The former left-wing student leader becomes the youngest president in the history of that country
His arrival at the Palacio de la Moneda is the result of the social outbreak of 2019 and the electoral agreement with the center-left
“Doubt must follow conviction like a shadow.” The phrase of Albert Camus accompanies Gabriel Boric on his Twitter account as a creed. He is not the only leftist who admires the author of Plaguebut he is the first to have an extraordinary date with Chilean history at the age of 36. This Friday at noon assumes the presidency of that country. Never before has a head of state entered the Palacio de la Moneda so young. His arrival in the Government is the result of a social outburst, in November 2019. Boric, a member of the Broad Front, first needed an alliance with the communist party to compete at the polls. But it was his electoral understanding with part of the center-left that prevented the victory of the extreme right in the second round in December.
He has decided to live in a modest house, close to the Executive headquarters, as a clear gesture of political and cultural renewal. From the hand of Boric comes a generation forged in the student and social protests. He has an eye on the past – the figure of Salvador Allende is the object of contained reverence – but an agenda for the future that connects with the urgencies of the present. The government, with a female majority in the cabinet of ministers, he must face a host of internal challenges. It will have to carry out an ambitious program, which includes a tax reform, greater benefits for the hardest hit sectors, as well as daring environmental and gender amendments, in a global context saturated with new dangers due to Russian invasion of Ukrainewhich Boric strongly condemned. Chile is an importer of gas and oil. The world rise in fuel prices creates an additional and unforeseen problem.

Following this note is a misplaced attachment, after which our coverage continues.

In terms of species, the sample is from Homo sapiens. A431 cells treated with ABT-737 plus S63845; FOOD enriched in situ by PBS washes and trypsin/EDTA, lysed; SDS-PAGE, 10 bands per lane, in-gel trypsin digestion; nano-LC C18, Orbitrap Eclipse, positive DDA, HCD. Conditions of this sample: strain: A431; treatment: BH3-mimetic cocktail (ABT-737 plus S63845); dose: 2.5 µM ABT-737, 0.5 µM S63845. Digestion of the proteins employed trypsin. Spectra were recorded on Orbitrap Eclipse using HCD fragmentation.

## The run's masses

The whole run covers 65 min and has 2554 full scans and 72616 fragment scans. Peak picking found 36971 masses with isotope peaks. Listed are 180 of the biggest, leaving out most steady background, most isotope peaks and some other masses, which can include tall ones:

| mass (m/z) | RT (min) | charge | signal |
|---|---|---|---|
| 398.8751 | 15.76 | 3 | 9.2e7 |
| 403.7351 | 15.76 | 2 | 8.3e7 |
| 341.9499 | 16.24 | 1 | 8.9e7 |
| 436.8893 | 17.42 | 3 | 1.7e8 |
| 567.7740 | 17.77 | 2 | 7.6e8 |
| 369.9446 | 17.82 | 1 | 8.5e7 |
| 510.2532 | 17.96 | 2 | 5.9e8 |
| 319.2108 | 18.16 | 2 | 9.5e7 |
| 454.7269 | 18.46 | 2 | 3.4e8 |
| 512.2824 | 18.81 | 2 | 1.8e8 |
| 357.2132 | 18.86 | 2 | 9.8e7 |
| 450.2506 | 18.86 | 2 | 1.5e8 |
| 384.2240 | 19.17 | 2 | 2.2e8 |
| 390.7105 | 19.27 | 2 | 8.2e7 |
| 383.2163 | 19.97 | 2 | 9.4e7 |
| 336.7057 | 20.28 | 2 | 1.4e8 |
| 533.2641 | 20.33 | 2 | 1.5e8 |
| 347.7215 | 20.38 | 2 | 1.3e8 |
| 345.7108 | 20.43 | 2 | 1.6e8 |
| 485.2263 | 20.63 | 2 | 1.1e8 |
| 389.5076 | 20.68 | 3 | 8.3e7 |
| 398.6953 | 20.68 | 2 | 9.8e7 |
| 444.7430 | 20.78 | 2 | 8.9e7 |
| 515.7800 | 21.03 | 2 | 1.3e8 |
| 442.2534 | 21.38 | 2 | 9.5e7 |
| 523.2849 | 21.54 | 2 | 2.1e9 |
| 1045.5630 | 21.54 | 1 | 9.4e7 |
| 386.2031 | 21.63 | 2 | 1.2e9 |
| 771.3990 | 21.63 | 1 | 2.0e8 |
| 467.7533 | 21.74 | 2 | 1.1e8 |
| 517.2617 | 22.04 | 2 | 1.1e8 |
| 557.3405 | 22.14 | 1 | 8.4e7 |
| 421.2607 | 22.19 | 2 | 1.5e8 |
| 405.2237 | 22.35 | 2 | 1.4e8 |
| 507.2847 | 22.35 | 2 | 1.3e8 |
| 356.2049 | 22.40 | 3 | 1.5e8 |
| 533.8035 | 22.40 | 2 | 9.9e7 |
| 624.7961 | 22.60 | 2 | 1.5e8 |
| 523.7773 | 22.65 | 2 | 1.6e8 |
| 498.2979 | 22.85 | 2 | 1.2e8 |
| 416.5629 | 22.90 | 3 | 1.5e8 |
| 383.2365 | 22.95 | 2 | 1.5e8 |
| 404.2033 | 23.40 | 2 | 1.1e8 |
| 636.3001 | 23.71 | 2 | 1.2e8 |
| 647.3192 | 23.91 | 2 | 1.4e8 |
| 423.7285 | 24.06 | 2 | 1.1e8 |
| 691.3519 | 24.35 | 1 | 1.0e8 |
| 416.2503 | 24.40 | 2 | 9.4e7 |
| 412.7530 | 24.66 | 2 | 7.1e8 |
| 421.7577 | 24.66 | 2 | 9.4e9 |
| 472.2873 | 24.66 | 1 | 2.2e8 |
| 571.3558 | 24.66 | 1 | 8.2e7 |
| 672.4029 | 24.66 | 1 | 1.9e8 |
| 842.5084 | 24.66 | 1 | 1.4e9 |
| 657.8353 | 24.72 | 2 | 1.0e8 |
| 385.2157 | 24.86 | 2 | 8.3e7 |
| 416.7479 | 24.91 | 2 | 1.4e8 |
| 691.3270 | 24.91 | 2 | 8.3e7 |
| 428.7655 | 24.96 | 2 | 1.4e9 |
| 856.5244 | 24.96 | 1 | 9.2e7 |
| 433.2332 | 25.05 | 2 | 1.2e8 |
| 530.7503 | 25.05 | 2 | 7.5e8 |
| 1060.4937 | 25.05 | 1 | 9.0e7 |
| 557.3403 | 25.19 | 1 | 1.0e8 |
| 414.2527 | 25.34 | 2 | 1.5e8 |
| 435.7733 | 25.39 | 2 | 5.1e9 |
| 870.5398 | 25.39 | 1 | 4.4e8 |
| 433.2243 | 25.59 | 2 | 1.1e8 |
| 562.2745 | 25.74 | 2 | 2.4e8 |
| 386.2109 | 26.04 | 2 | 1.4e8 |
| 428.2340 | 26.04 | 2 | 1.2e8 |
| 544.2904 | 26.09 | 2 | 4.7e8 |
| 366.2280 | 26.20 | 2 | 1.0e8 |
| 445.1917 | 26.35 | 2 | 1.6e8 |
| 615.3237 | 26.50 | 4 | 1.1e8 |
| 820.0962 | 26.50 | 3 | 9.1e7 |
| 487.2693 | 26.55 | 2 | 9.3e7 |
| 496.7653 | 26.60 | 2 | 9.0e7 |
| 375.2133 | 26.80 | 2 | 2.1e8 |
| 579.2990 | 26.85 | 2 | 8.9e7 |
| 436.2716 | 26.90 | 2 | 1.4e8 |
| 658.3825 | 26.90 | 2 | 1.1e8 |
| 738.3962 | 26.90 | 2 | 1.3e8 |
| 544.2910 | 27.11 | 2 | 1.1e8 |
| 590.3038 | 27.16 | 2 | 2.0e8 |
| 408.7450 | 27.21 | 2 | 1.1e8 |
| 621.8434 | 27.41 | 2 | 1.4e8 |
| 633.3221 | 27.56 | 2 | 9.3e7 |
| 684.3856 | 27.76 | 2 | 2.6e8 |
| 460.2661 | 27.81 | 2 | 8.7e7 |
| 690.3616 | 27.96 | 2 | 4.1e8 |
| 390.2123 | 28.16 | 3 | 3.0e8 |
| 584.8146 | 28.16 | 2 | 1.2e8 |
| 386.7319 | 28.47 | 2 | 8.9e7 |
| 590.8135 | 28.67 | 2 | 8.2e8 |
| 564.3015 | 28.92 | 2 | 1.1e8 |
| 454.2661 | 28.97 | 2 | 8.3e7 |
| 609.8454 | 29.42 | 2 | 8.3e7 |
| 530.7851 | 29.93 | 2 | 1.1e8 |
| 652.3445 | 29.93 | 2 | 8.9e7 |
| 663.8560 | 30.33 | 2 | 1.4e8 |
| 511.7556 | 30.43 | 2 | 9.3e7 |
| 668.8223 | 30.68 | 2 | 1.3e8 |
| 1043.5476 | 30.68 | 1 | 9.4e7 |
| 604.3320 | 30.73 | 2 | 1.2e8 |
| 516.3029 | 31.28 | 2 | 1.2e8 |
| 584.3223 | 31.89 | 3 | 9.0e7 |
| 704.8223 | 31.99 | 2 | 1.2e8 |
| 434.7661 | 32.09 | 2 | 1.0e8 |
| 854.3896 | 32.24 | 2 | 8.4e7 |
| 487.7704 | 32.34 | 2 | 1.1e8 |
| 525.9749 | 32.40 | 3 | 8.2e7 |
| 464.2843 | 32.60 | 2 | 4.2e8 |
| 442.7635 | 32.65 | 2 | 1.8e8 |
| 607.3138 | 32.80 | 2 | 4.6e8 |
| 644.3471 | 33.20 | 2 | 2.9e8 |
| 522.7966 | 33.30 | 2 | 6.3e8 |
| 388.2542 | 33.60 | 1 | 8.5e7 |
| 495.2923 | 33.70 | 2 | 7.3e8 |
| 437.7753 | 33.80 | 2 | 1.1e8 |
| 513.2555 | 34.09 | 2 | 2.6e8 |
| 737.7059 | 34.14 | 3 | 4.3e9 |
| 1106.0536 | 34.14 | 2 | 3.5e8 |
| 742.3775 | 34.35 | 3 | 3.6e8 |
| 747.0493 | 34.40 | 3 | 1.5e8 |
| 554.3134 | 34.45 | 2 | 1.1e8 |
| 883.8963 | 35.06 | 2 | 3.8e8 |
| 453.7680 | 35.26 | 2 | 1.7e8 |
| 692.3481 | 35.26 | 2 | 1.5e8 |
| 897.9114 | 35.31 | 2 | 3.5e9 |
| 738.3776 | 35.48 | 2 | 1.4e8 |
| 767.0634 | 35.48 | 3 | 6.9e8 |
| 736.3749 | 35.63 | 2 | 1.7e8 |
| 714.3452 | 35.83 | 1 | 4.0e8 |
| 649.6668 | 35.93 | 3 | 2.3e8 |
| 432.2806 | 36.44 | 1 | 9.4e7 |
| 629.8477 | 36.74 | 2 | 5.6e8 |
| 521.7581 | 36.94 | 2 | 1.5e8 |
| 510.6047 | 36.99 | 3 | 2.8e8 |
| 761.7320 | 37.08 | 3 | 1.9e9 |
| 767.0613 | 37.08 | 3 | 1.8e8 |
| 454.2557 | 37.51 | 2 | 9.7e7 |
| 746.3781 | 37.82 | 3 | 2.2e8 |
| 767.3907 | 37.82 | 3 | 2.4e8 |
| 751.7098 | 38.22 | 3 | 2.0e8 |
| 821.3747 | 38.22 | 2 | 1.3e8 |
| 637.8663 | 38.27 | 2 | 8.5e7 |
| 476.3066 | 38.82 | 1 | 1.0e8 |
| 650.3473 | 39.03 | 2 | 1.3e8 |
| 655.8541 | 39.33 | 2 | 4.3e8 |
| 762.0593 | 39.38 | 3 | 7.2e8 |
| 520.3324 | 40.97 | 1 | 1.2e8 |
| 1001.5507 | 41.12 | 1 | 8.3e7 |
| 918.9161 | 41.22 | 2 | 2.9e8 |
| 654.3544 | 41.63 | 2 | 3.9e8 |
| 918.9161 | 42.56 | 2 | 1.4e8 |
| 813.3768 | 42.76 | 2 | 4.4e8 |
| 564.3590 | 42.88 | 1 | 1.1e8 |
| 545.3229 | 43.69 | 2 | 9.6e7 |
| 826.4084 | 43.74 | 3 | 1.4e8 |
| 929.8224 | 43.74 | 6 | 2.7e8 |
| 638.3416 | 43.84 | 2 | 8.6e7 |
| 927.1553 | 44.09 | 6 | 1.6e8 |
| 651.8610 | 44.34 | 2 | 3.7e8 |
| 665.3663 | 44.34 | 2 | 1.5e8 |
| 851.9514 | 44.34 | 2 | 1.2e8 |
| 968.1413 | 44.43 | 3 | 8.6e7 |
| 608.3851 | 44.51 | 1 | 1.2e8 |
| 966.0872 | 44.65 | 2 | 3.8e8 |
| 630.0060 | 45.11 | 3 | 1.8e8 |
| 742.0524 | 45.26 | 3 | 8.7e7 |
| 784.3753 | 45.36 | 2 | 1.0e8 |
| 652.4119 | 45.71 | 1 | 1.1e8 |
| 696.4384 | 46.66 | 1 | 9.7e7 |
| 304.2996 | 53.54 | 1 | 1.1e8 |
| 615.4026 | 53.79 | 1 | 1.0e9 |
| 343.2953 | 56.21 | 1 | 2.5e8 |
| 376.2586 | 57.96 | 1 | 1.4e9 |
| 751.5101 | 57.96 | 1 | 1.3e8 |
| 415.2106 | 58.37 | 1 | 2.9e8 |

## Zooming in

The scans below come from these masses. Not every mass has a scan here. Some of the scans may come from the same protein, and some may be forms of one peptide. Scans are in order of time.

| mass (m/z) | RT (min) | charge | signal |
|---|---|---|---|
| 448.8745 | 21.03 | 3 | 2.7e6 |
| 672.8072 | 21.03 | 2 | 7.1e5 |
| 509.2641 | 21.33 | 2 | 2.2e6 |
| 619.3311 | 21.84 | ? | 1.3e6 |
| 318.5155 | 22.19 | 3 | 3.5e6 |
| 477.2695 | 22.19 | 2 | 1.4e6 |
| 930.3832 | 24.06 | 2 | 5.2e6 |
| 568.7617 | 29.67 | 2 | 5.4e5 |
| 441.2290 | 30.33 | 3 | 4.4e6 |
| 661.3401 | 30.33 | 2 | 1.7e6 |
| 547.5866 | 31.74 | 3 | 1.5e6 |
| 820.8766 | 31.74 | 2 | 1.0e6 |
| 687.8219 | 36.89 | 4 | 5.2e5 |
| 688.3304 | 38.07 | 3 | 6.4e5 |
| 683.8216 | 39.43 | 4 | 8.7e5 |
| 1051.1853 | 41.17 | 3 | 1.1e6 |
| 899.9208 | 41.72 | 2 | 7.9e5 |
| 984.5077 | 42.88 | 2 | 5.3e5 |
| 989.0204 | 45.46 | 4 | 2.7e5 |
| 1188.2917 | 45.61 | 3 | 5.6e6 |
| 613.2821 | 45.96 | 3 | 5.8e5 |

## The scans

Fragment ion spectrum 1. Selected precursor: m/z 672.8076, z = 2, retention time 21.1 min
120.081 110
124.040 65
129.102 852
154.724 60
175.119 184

The Executive will be forced to launch its agenda no majority in either house of Congress and under the watchful eye of the markets. Despite these limitations, and the decision not to speed up the times, the expectation of changes it is so high that it puts the Government with its guard up from the start. “Nobody can guarantee less conflict in the streets&rdquor ;, acknowledged Giorgio Jackson, Boric’s student struggle partner and since this Friday Secretary General of the Presidency. The first measure that the new authorities will take will be to immediately withdraw the 139 lawsuits that the outgoing government filed against Chileans who participated in the protests.
change of era
Sebastian Pinera He leaves the presidency with sorrow and without an iota of the glory that he had imagined for his second administration. Before the protests flooded the big cities, he believed that Chile was an exception to the rule of regional frustrations. The economy did not stop growing, but successive governments had not done enough to reduce the matrix of inequality in a country where the richest 1% accumulates 49.6% of the wealth. The so-called “blowout” turned the country upside down. Demands in favor of a more equitable society and against the negative effects of the privatization of education, health, pensions and water intensified.